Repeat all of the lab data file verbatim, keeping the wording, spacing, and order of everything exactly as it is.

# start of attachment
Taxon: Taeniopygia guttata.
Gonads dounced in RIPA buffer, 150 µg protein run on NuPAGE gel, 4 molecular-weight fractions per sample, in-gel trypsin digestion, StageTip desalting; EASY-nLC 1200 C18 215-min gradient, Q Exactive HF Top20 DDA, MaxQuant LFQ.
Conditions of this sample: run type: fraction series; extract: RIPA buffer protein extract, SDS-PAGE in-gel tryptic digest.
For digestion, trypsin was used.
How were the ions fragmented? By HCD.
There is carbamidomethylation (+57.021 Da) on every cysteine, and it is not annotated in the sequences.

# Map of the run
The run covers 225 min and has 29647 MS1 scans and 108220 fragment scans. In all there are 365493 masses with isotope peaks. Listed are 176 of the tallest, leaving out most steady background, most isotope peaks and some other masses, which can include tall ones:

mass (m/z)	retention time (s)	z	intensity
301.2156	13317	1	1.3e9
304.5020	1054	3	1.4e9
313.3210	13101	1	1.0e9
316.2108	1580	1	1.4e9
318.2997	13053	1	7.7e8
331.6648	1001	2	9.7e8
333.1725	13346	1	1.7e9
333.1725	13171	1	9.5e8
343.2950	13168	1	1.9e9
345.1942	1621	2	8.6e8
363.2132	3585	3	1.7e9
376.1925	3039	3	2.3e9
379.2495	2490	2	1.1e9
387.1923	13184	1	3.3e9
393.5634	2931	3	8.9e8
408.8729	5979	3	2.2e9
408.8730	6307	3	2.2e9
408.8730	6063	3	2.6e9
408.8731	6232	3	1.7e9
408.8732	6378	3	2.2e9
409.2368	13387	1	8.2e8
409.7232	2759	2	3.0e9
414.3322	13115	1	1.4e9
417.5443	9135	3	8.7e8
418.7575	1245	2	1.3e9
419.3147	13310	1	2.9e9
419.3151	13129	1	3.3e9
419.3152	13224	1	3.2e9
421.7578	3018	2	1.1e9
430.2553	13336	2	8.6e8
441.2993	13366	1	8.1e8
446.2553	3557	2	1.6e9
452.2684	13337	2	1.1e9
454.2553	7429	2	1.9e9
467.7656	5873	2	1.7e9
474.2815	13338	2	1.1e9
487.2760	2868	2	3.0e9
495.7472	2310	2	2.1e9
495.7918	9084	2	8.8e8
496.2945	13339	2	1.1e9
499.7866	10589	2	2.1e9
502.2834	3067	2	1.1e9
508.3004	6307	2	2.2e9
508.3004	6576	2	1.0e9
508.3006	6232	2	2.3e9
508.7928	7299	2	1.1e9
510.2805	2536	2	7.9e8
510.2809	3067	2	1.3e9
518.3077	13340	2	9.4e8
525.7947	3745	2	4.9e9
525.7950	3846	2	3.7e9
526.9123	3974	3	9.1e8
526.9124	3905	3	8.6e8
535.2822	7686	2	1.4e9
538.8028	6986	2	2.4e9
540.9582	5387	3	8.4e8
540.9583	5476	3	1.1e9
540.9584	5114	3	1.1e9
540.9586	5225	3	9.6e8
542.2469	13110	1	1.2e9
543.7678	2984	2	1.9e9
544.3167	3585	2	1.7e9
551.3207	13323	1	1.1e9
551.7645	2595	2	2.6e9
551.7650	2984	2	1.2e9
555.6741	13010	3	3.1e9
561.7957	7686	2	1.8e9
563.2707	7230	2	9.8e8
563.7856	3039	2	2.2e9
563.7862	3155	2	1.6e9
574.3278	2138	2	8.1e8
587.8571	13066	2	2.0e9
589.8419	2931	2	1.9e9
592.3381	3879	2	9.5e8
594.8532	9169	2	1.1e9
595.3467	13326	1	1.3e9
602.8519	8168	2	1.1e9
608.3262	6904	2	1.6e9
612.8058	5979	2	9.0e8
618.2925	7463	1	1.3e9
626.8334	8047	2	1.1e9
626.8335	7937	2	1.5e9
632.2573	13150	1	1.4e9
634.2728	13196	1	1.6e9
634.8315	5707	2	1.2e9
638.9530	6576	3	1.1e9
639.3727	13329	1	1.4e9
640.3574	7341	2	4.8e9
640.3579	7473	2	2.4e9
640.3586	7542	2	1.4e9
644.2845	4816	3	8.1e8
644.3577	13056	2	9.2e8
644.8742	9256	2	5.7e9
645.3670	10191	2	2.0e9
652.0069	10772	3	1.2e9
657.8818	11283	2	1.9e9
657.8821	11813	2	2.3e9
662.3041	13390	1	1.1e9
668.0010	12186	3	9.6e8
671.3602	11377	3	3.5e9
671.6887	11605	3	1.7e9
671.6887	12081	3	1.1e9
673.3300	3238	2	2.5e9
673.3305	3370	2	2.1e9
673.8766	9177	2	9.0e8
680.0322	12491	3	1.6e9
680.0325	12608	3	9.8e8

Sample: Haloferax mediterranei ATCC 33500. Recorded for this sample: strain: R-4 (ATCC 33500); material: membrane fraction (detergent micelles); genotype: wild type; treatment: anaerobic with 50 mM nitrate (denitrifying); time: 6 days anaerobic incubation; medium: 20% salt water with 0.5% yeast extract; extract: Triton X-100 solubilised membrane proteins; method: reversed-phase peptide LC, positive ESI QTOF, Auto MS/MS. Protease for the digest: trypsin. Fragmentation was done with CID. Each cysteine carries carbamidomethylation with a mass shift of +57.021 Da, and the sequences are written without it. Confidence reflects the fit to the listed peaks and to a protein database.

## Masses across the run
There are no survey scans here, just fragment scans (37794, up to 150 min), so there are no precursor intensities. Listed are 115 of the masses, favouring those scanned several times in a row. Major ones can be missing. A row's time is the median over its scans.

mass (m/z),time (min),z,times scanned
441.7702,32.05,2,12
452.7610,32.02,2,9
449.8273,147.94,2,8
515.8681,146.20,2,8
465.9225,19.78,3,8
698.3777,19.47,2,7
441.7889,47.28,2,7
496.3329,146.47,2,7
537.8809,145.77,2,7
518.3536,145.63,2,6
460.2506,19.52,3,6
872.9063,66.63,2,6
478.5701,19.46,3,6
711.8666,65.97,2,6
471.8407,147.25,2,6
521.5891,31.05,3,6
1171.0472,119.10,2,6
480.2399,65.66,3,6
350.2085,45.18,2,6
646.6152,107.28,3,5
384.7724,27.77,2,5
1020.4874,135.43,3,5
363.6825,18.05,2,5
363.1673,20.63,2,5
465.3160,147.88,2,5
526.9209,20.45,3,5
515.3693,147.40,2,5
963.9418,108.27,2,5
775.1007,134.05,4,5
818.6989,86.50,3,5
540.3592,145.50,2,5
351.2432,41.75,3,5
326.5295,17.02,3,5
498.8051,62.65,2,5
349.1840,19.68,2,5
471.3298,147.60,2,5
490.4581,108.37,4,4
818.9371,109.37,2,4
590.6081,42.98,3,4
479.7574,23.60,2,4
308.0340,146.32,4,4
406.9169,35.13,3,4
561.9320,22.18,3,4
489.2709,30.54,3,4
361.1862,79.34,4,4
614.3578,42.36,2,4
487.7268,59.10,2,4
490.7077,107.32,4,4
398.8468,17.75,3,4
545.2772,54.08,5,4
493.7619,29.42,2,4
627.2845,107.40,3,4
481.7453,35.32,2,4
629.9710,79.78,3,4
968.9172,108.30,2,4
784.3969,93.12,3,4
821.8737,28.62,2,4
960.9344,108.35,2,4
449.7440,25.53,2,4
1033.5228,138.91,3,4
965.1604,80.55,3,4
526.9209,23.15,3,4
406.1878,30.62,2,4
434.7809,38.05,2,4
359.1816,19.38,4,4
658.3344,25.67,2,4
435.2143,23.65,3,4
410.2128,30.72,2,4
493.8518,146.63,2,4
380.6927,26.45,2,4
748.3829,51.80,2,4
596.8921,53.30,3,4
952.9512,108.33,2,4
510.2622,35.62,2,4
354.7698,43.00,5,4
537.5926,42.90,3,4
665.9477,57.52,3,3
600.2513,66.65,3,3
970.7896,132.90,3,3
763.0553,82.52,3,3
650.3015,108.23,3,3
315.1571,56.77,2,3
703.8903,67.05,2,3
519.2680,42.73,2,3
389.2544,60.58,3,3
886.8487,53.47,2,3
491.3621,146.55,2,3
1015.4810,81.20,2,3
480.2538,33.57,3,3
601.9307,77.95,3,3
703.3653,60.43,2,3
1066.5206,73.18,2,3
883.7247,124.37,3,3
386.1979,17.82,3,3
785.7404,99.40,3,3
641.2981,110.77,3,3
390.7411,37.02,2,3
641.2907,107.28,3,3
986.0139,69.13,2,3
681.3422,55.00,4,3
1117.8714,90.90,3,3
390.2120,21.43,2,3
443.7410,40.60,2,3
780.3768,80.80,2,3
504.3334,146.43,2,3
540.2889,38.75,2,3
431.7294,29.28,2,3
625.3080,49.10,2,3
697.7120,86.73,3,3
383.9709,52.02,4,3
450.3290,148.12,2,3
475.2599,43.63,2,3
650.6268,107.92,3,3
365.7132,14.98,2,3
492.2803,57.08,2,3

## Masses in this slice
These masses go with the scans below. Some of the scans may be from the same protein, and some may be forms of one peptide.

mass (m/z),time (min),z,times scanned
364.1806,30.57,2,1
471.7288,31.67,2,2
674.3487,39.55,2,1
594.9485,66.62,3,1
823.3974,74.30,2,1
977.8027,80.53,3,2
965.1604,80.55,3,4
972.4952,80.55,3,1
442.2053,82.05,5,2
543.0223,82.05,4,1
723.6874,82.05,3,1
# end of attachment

Taxon: Taeniopygia guttata.
Gonads dounced in RIPA buffer, 150 µg protein run on NuPAGE gel, 4 molecular-weight fractions per sample, in-gel trypsin digestion, StageTip desalting; EASY-nLC 1200 C18 215-min gradient, Q Exactive HF Top20 DDA, MaxQuant LFQ.
Conditions of this sample: run type: fraction series; extract: RIPA buffer protein extract, SDS-PAGE in-gel tryptic digest.
For digestion, trypsin was used.
How were the ions fragmented? By HCD.
There is carbamidomethylation (+57.021 Da) on every cysteine, and it is not annotated in the sequences.

# Map of the run
The run covers 225 min and has 29647 MS1 scans and 108220 fragment scans. In all there are 365493 masses with isotope peaks. Listed are 176 of the tallest, leaving out most steady background, most isotope peaks and some other masses, which can include tall ones:

mass (m/z)	retention time (s)	z	intensity
301.2156	13317	1	1.3e9
304.5020	1054	3	1.4e9
313.3210	13101	1	1.0e9
316.2108	1580	1	1.4e9
318.2997	13053	1	7.7e8
331.6648	1001	2	9.7e8
333.1725	13346	1	1.7e9
333.1725	13171	1	9.5e8
343.2950	13168	1	1.9e9
345.1942	1621	2	8.6e8
363.2132	3585	3	1.7e9
376.1925	3039	3	2.3e9
379.2495	2490	2	1.1e9
387.1923	13184	1	3.3e9
393.5634	2931	3	8.9e8
408.8729	5979	3	2.2e9
408.8730	6307	3	2.2e9
408.8730	6063	3	2.6e9
408.8731	6232	3	1.7e9
408.8732	6378	3	2.2e9
409.2368	13387	1	8.2e8
409.7232	2759	2	3.0e9
414.3322	13115	1	1.4e9
417.5443	9135	3	8.7e8
418.7575	1245	2	1.3e9
419.3147	13310	1	2.9e9
419.3151	13129	1	3.3e9
419.3152	13224	1	3.2e9
421.7578	3018	2	1.1e9
430.2553	13336	2	8.6e8
441.2993	13366	1	8.1e8
446.2553	3557	2	1.6e9
452.2684	13337	2	1.1e9
454.2553	7429	2	1.9e9
467.7656	5873	2	1.7e9
474.2815	13338	2	1.1e9
487.2760	2868	2	3.0e9
495.7472	2310	2	2.1e9
495.7918	9084	2	8.8e8
496.2945	13339	2	1.1e9
499.7866	10589	2	2.1e9
502.2834	3067	2	1.1e9
508.3004	6307	2	2.2e9
508.3004	6576	2	1.0e9
508.3006	6232	2	2.3e9
508.7928	7299	2	1.1e9
510.2805	2536	2	7.9e8
510.2809	3067	2	1.3e9
518.3077	13340	2	9.4e8
525.7947	3745	2	4.9e9
525.7950	3846	2	3.7e9
526.9123	3974	3	9.1e8
526.9124	3905	3	8.6e8
535.2822	7686	2	1.4e9
538.8028	6986	2	2.4e9
540.9582	5387	3	8.4e8
540.9583	5476	3	1.1e9
540.9584	5114	3	1.1e9
540.9586	5225	3	9.6e8
542.2469	13110	1	1.2e9
543.7678	2984	2	1.9e9
544.3167	3585	2	1.7e9
551.3207	13323	1	1.1e9
551.7645	2595	2	2.6e9
551.7650	2984	2	1.2e9
555.6741	13010	3	3.1e9
561.7957	7686	2	1.8e9
563.2707	7230	2	9.8e8
563.7856	3039	2	2.2e9
563.7862	3155	2	1.6e9
574.3278	2138	2	8.1e8
587.8571	13066	2	2.0e9
589.8419	2931	2	1.9e9
592.3381	3879	2	9.5e8
594.8532	9169	2	1.1e9
595.3467	13326	1	1.3e9
602.8519	8168	2	1.1e9
608.3262	6904	2	1.6e9
612.8058	5979	2	9.0e8
618.2925	7463	1	1.3e9
626.8334	8047	2	1.1e9
626.8335	7937	2	1.5e9
632.2573	13150	1	1.4e9
634.2728	13196	1	1.6e9
634.8315	5707	2	1.2e9
638.9530	6576	3	1.1e9
639.3727	13329	1	1.4e9
640.3574	7341	2	4.8e9
640.3579	7473	2	2.4e9
640.3586	7542	2	1.4e9
644.2845	4816	3	8.1e8
644.3577	13056	2	9.2e8
644.8742	9256	2	5.7e9
645.3670	10191	2	2.0e9
652.0069	10772	3	1.2e9
657.8818	11283	2	1.9e9
657.8821	11813	2	2.3e9
662.3041	13390	1	1.1e9
668.0010	12186	3	9.6e8
671.3602	11377	3	3.5e9
671.6887	11605	3	1.7e9
671.6887	12081	3	1.1e9
673.3300	3238	2	2.5e9
673.3305	3370	2	2.1e9
673.8766	9177	2	9.0e8
680.0322	12491	3	1.6e9
680.0325	12608	3	9.8e8

Sample: Haloferax mediterranei ATCC 33500. Recorded for this sample: strain: R-4 (ATCC 33500); material: membrane fraction (detergent micelles); genotype: wild type; treatment: anaerobic with 50 mM nitrate (denitrifying); time: 6 days anaerobic incubation; medium: 20% salt water with 0.5% yeast extract; extract: Triton X-100 solubilised membrane proteins; method: reversed-phase peptide LC, positive ESI QTOF, Auto MS/MS. Protease for the digest: trypsin. Fragmentation was done with CID. Each cysteine carries carbamidomethylation with a mass shift of +57.021 Da, and the sequences are written without it. Confidence reflects the fit to the listed peaks and to a protein database.

## Masses across the run
There are no survey scans here, just fragment scans (37794, up to 150 min), so there are no precursor intensities. Listed are 115 of the masses, favouring those scanned several times in a row. Major ones can be missing. A row's time is the median over its scans.

mass (m/z),time (min),z,times scanned
441.7702,32.05,2,12
452.7610,32.02,2,9
449.8273,147.94,2,8
515.8681,146.20,2,8
465.9225,19.78,3,8
698.3777,19.47,2,7
441.7889,47.28,2,7
496.3329,146.47,2,7
537.8809,145.77,2,7
518.3536,145.63,2,6
460.2506,19.52,3,6
872.9063,66.63,2,6
478.5701,19.46,3,6
711.8666,65.97,2,6
471.8407,147.25,2,6
521.5891,31.05,3,6
1171.0472,119.10,2,6
480.2399,65.66,3,6
350.2085,45.18,2,6
646.6152,107.28,3,5
384.7724,27.77,2,5
1020.4874,135.43,3,5
363.6825,18.05,2,5
363.1673,20.63,2,5
465.3160,147.88,2,5
526.9209,20.45,3,5
515.3693,147.40,2,5
963.9418,108.27,2,5
775.1007,134.05,4,5
818.6989,86.50,3,5
540.3592,145.50,2,5
351.2432,41.75,3,5
326.5295,17.02,3,5
498.8051,62.65,2,5
349.1840,19.68,2,5
471.3298,147.60,2,5
490.4581,108.37,4,4
818.9371,109.37,2,4
590.6081,42.98,3,4
479.7574,23.60,2,4
308.0340,146.32,4,4
406.9169,35.13,3,4
561.9320,22.18,3,4
489.2709,30.54,3,4
361.1862,79.34,4,4
614.3578,42.36,2,4
487.7268,59.10,2,4
490.7077,107.32,4,4
398.8468,17.75,3,4
545.2772,54.08,5,4
493.7619,29.42,2,4
627.2845,107.40,3,4
481.7453,35.32,2,4
629.9710,79.78,3,4
968.9172,108.30,2,4
784.3969,93.12,3,4
821.8737,28.62,2,4
960.9344,108.35,2,4
449.7440,25.53,2,4
1033.5228,138.91,3,4
965.1604,80.55,3,4
526.9209,23.15,3,4
406.1878,30.62,2,4
434.7809,38.05,2,4
359.1816,19.38,4,4
658.3344,25.67,2,4
435.2143,23.65,3,4
410.2128,30.72,2,4
493.8518,146.63,2,4
380.6927,26.45,2,4
748.3829,51.80,2,4
596.8921,53.30,3,4
952.9512,108.33,2,4
510.2622,35.62,2,4
354.7698,43.00,5,4
537.5926,42.90,3,4
665.9477,57.52,3,3
600.2513,66.65,3,3
970.7896,132.90,3,3
763.0553,82.52,3,3
650.3015,108.23,3,3
315.1571,56.77,2,3
703.8903,67.05,2,3
519.2680,42.73,2,3
389.2544,60.58,3,3
886.8487,53.47,2,3
491.3621,146.55,2,3
1015.4810,81.20,2,3
480.2538,33.57,3,3
601.9307,77.95,3,3
703.3653,60.43,2,3
1066.5206,73.18,2,3
883.7247,124.37,3,3
386.1979,17.82,3,3
785.7404,99.40,3,3
641.2981,110.77,3,3
390.7411,37.02,2,3
641.2907,107.28,3,3
986.0139,69.13,2,3
681.3422,55.00,4,3
1117.8714,90.90,3,3
390.2120,21.43,2,3
443.7410,40.60,2,3
780.3768,80.80,2,3
504.3334,146.43,2,3
540.2889,38.75,2,3
431.7294,29.28,2,3
625.3080,49.10,2,3
697.7120,86.73,3,3
383.9709,52.02,4,3
450.3290,148.12,2,3
475.2599,43.63,2,3
650.6268,107.92,3,3
365.7132,14.98,2,3
492.2803,57.08,2,3

## Masses in this slice
These masses go with the scans below. Some of the scans may be from the same protein, and some may be forms of one peptide.

mass (m/z),time (min),z,times scanned
364.1806,30.57,2,1
471.7288,31.67,2,2
674.3487,39.55,2,1
594.9485,66.62,3,1
823.3974,74.30,2,1
977.8027,80.53,3,2
965.1604,80.55,3,4
972.4952,80.55,3,1
442.2053,82.05,5,2
543.0223,82.05,4,1
723.6874,82.05,3,1